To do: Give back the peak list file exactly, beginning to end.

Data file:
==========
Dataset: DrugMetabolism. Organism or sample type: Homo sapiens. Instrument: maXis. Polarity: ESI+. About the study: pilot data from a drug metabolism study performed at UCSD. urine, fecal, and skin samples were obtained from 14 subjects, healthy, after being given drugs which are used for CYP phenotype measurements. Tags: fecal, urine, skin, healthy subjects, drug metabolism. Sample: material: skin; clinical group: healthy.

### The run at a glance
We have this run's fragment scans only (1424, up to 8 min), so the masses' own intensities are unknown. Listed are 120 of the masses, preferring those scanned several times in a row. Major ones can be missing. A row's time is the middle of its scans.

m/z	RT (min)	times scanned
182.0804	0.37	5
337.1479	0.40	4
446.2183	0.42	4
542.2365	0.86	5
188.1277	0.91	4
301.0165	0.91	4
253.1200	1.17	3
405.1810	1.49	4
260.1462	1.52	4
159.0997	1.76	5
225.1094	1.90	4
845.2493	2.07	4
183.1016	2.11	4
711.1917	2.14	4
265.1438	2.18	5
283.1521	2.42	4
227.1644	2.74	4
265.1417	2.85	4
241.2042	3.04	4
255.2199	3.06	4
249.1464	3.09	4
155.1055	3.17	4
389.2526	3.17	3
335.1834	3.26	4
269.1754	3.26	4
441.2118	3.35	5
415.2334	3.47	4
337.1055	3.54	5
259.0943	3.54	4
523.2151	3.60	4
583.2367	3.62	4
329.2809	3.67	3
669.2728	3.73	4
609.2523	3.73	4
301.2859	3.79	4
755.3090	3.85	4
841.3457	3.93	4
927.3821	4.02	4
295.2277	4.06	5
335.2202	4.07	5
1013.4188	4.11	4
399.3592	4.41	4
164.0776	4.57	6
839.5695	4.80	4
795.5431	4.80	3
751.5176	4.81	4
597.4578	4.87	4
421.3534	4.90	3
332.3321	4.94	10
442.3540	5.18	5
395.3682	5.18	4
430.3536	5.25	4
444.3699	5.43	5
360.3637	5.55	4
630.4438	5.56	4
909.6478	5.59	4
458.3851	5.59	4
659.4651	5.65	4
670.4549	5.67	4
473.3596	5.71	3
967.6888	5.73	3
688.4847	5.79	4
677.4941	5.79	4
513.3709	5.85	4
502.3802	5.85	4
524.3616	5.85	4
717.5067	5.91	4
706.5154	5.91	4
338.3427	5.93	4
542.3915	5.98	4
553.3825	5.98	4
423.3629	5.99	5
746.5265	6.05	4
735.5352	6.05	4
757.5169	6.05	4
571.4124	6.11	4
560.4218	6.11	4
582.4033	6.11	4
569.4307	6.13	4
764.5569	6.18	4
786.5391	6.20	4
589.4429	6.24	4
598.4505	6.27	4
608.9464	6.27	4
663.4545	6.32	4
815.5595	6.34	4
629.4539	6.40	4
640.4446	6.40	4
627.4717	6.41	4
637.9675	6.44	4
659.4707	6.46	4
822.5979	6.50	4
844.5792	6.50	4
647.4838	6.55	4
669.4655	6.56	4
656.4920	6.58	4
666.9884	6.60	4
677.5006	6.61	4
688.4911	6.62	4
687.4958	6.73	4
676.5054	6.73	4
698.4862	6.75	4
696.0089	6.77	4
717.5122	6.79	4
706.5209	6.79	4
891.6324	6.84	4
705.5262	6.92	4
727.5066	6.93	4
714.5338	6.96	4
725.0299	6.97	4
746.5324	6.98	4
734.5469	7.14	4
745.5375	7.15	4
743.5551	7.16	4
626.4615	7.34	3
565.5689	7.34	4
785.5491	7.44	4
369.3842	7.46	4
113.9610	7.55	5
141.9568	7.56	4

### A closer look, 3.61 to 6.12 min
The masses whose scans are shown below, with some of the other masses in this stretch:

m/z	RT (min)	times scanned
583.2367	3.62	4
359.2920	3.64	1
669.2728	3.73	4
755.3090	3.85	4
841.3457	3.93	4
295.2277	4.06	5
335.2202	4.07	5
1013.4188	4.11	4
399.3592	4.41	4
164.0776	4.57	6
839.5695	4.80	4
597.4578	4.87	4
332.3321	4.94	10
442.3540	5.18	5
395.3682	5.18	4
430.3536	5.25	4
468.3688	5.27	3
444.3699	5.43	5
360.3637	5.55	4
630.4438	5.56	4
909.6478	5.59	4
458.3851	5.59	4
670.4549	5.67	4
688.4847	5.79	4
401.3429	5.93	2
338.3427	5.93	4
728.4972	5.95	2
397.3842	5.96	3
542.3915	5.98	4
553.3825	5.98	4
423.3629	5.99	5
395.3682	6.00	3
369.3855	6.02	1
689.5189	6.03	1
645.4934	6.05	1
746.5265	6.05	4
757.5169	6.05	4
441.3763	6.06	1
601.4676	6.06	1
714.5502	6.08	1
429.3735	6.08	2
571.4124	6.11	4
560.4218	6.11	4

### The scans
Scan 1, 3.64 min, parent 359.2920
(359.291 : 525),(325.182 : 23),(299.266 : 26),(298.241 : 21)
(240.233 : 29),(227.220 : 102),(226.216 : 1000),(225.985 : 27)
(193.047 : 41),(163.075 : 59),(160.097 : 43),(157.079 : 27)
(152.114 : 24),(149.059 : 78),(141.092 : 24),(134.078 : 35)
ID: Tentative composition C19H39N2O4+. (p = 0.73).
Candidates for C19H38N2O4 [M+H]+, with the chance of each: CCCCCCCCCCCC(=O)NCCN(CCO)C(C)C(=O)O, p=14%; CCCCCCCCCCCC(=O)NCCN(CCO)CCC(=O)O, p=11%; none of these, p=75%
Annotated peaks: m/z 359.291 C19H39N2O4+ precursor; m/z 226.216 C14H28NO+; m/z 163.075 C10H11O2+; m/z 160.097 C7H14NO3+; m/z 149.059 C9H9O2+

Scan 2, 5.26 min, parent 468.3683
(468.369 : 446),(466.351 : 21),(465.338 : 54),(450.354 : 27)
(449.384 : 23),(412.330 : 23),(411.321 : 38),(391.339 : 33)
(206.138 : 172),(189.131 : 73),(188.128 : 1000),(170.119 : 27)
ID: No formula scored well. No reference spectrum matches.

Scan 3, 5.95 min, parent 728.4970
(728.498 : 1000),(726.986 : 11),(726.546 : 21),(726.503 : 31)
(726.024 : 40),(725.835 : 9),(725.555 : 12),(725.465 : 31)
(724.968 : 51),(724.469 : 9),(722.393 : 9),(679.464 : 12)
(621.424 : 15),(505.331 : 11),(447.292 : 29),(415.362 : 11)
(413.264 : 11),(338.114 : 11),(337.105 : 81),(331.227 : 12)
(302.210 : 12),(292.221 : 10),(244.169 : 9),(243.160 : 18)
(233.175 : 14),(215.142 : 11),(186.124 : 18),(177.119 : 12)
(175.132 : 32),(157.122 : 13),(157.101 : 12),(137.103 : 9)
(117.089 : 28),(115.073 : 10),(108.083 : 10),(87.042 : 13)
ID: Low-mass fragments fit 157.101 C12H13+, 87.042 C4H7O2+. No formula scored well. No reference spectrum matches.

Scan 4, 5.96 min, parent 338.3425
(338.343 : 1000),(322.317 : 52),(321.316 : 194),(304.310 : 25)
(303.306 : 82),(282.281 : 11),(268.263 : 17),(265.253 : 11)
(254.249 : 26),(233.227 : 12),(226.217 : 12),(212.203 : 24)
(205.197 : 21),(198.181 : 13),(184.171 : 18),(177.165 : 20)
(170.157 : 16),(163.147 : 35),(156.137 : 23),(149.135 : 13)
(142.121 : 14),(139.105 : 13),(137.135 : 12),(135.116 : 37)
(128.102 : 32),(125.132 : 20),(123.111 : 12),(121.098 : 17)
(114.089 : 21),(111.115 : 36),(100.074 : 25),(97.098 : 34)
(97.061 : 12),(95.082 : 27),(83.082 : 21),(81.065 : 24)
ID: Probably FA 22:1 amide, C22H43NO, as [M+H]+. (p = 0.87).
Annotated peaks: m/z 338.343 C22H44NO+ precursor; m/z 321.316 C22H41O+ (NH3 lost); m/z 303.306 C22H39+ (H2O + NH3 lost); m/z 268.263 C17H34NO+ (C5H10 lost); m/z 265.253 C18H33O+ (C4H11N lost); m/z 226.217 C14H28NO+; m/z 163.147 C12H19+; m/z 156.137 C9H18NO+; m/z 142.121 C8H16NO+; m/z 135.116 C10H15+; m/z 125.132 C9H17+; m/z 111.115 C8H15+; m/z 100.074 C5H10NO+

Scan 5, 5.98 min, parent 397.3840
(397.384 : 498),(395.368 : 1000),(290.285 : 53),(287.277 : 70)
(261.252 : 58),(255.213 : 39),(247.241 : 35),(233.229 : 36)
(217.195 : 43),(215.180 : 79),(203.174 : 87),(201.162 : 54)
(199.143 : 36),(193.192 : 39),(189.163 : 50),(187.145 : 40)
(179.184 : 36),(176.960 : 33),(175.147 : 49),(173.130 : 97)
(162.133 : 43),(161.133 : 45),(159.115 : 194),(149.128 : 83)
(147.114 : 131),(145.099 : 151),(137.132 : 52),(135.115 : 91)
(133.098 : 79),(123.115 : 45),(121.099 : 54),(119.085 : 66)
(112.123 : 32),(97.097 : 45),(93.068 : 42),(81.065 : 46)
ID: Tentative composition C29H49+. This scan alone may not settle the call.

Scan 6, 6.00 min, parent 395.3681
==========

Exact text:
Dataset: DrugMetabolism. Organism or sample type: Homo sapiens. Instrument: maXis. Polarity: ESI+. About the study: pilot data from a drug metabolism study performed at UCSD. urine, fecal, and skin samples were obtained from 14 subjects, healthy, after being given drugs which are used for CYP phenotype measurements. Tags: fecal, urine, skin, healthy subjects, drug metabolism. Sample: material: skin; clinical group: healthy.

### The run at a glance
We have this run's fragment scans only (1424, up to 8 min), so the masses' own intensities are unknown. Listed are 120 of the masses, preferring those scanned several times in a row. Major ones can be missing. A row's time is the middle of its scans.

m/z	RT (min)	times scanned
182.0804	0.37	5
337.1479	0.40	4
446.2183	0.42	4
542.2365	0.86	5
188.1277	0.91	4
301.0165	0.91	4
253.1200	1.17	3
405.1810	1.49	4
260.1462	1.52	4
159.0997	1.76	5
225.1094	1.90	4
845.2493	2.07	4
183.1016	2.11	4
711.1917	2.14	4
265.1438	2.18	5
283.1521	2.42	4
227.1644	2.74	4
265.1417	2.85	4
241.2042	3.04	4
255.2199	3.06	4
249.1464	3.09	4
155.1055	3.17	4
389.2526	3.17	3
335.1834	3.26	4
269.1754	3.26	4
441.2118	3.35	5
415.2334	3.47	4
337.1055	3.54	5
259.0943	3.54	4
523.2151	3.60	4
583.2367	3.62	4
329.2809	3.67	3
669.2728	3.73	4
609.2523	3.73	4
301.2859	3.79	4
755.3090	3.85	4
841.3457	3.93	4
927.3821	4.02	4
295.2277	4.06	5
335.2202	4.07	5
1013.4188	4.11	4
399.3592	4.41	4
164.0776	4.57	6
839.5695	4.80	4
795.5431	4.80	3
751.5176	4.81	4
597.4578	4.87	4
421.3534	4.90	3
332.3321	4.94	10
442.3540	5.18	5
395.3682	5.18	4
430.3536	5.25	4
444.3699	5.43	5
360.3637	5.55	4
630.4438	5.56	4
909.6478	5.59	4
458.3851	5.59	4
659.4651	5.65	4
670.4549	5.67	4
473.3596	5.71	3
967.6888	5.73	3
688.4847	5.79	4
677.4941	5.79	4
513.3709	5.85	4
502.3802	5.85	4
524.3616	5.85	4
717.5067	5.91	4
706.5154	5.91	4
338.3427	5.93	4
542.3915	5.98	4
553.3825	5.98	4
423.3629	5.99	5
746.5265	6.05	4
735.5352	6.05	4
757.5169	6.05	4
571.4124	6.11	4
560.4218	6.11	4
582.4033	6.11	4
569.4307	6.13	4
764.5569	6.18	4
786.5391	6.20	4
589.4429	6.24	4
598.4505	6.27	4
608.9464	6.27	4
663.4545	6.32	4
815.5595	6.34	4
629.4539	6.40	4
640.4446	6.40	4
627.4717	6.41	4
637.9675	6.44	4
659.4707	6.46	4
822.5979	6.50	4
844.5792	6.50	4
647.4838	6.55	4
669.4655	6.56	4
656.4920	6.58	4
666.9884	6.60	4
677.5006	6.61	4
688.4911	6.62	4
687.4958	6.73	4
676.5054	6.73	4
698.4862	6.75	4
696.0089	6.77	4
717.5122	6.79	4
706.5209	6.79	4
891.6324	6.84	4
705.5262	6.92	4
727.5066	6.93	4
714.5338	6.96	4
725.0299	6.97	4
746.5324	6.98	4
734.5469	7.14	4
745.5375	7.15	4
743.5551	7.16	4
626.4615	7.34	3
565.5689	7.34	4
785.5491	7.44	4
369.3842	7.46	4
113.9610	7.55	5
141.9568	7.56	4

### A closer look, 3.61 to 6.12 min
The masses whose scans are shown below, with some of the other masses in this stretch:

m/z	RT (min)	times scanned
583.2367	3.62	4
359.2920	3.64	1
669.2728	3.73	4
755.3090	3.85	4
841.3457	3.93	4
295.2277	4.06	5
335.2202	4.07	5
1013.4188	4.11	4
399.3592	4.41	4
164.0776	4.57	6
839.5695	4.80	4
597.4578	4.87	4
332.3321	4.94	10
442.3540	5.18	5
395.3682	5.18	4
430.3536	5.25	4
468.3688	5.27	3
444.3699	5.43	5
360.3637	5.55	4
630.4438	5.56	4
909.6478	5.59	4
458.3851	5.59	4
670.4549	5.67	4
688.4847	5.79	4
401.3429	5.93	2
338.3427	5.93	4
728.4972	5.95	2
397.3842	5.96	3
542.3915	5.98	4
553.3825	5.98	4
423.3629	5.99	5
395.3682	6.00	3
369.3855	6.02	1
689.5189	6.03	1
645.4934	6.05	1
746.5265	6.05	4
757.5169	6.05	4
441.3763	6.06	1
601.4676	6.06	1
714.5502	6.08	1
429.3735	6.08	2
571.4124	6.11	4
560.4218	6.11	4

### The scans
Scan 1, 3.64 min, parent 359.2920
(359.291 : 525),(325.182 : 23),(299.266 : 26),(298.241 : 21)
(240.233 : 29),(227.220 : 102),(226.216 : 1000),(225.985 : 27)
(193.047 : 41),(163.075 : 59),(160.097 : 43),(157.079 : 27)
(152.114 : 24),(149.059 : 78),(141.092 : 24),(134.078 : 35)
ID: Tentative composition C19H39N2O4+. (p = 0.73).
Candidates for C19H38N2O4 [M+H]+, with the chance of each: CCCCCCCCCCCC(=O)NCCN(CCO)C(C)C(=O)O, p=14%; CCCCCCCCCCCC(=O)NCCN(CCO)CCC(=O)O, p=11%; none of these, p=75%
Annotated peaks: m/z 359.291 C19H39N2O4+ precursor; m/z 226.216 C14H28NO+; m/z 163.075 C10H11O2+; m/z 160.097 C7H14NO3+; m/z 149.059 C9H9O2+

Scan 2, 5.26 min, parent 468.3683
(468.369 : 446),(466.351 : 21),(465.338 : 54),(450.354 : 27)
(449.384 : 23),(412.330 : 23),(411.321 : 38),(391.339 : 33)
(206.138 : 172),(189.131 : 73),(188.128 : 1000),(170.119 : 27)
ID: No formula scored well. No reference spectrum matches.

Scan 3, 5.95 min, parent 728.4970
(728.498 : 1000),(726.986 : 11),(726.546 : 21),(726.503 : 31)
(726.024 : 40),(725.835 : 9),(725.555 : 12),(725.465 : 31)
(724.968 : 51),(724.469 : 9),(722.393 : 9),(679.464 : 12)
(621.424 : 15),(505.331 : 11),(447.292 : 29),(415.362 : 11)
(413.264 : 11),(338.114 : 11),(337.105 : 81),(331.227 : 12)
(302.210 : 12),(292.221 : 10),(244.169 : 9),(243.160 : 18)
(233.175 : 14),(215.142 : 11),(186.124 : 18),(177.119 : 12)
(175.132 : 32),(157.122 : 13),(157.101 : 12),(137.103 : 9)
(117.089 : 28),(115.073 : 10),(108.083 : 10),(87.042 : 13)
ID: Low-mass fragments fit 157.101 C12H13+, 87.042 C4H7O2+. No formula scored well. No reference spectrum matches.

Scan 4, 5.96 min, parent 338.3425
(338.343 : 1000),(322.317 : 52),(321.316 : 194),(304.310 : 25)
(303.306 : 82),(282.281 : 11),(268.263 : 17),(265.253 : 11)
(254.249 : 26),(233.227 : 12),(226.217 : 12),(212.203 : 24)
(205.197 : 21),(198.181 : 13),(184.171 : 18),(177.165 : 20)
(170.157 : 16),(163.147 : 35),(156.137 : 23),(149.135 : 13)
(142.121 : 14),(139.105 : 13),(137.135 : 12),(135.116 : 37)
(128.102 : 32),(125.132 : 20),(123.111 : 12),(121.098 : 17)
(114.089 : 21),(111.115 : 36),(100.074 : 25),(97.098 : 34)
(97.061 : 12),(95.082 : 27),(83.082 : 21),(81.065 : 24)
ID: Probably FA 22:1 amide, C22H43NO, as [M+H]+. (p = 0.87).
Annotated peaks: m/z 338.343 C22H44NO+ precursor; m/z 321.316 C22H41O+ (NH3 lost); m/z 303.306 C22H39+ (H2O + NH3 lost); m/z 268.263 C17H34NO+ (C5H10 lost); m/z 265.253 C18H33O+ (C4H11N lost); m/z 226.217 C14H28NO+; m/z 163.147 C12H19+; m/z 156.137 C9H18NO+; m/z 142.121 C8H16NO+; m/z 135.116 C10H15+; m/z 125.132 C9H17+; m/z 111.115 C8H15+; m/z 100.074 C5H10NO+

Scan 5, 5.98 min, parent 397.3840
(397.384 : 498),(395.368 : 1000),(290.285 : 53),(287.277 : 70)
(261.252 : 58),(255.213 : 39),(247.241 : 35),(233.229 : 36)
(217.195 : 43),(215.180 : 79),(203.174 : 87),(201.162 : 54)
(199.143 : 36),(193.192 : 39),(189.163 : 50),(187.145 : 40)
(179.184 : 36),(176.960 : 33),(175.147 : 49),(173.130 : 97)
(162.133 : 43),(161.133 : 45),(159.115 : 194),(149.128 : 83)
(147.114 : 131),(145.099 : 151),(137.132 : 52),(135.115 : 91)
(133.098 : 79),(123.115 : 45),(121.099 : 54),(119.085 : 66)
(112.123 : 32),(97.097 : 45),(93.068 : 42),(81.065 : 46)
ID: Tentative composition C29H49+. This scan alone may not settle the call.

Scan 6, 6.00 min, parent 395.3681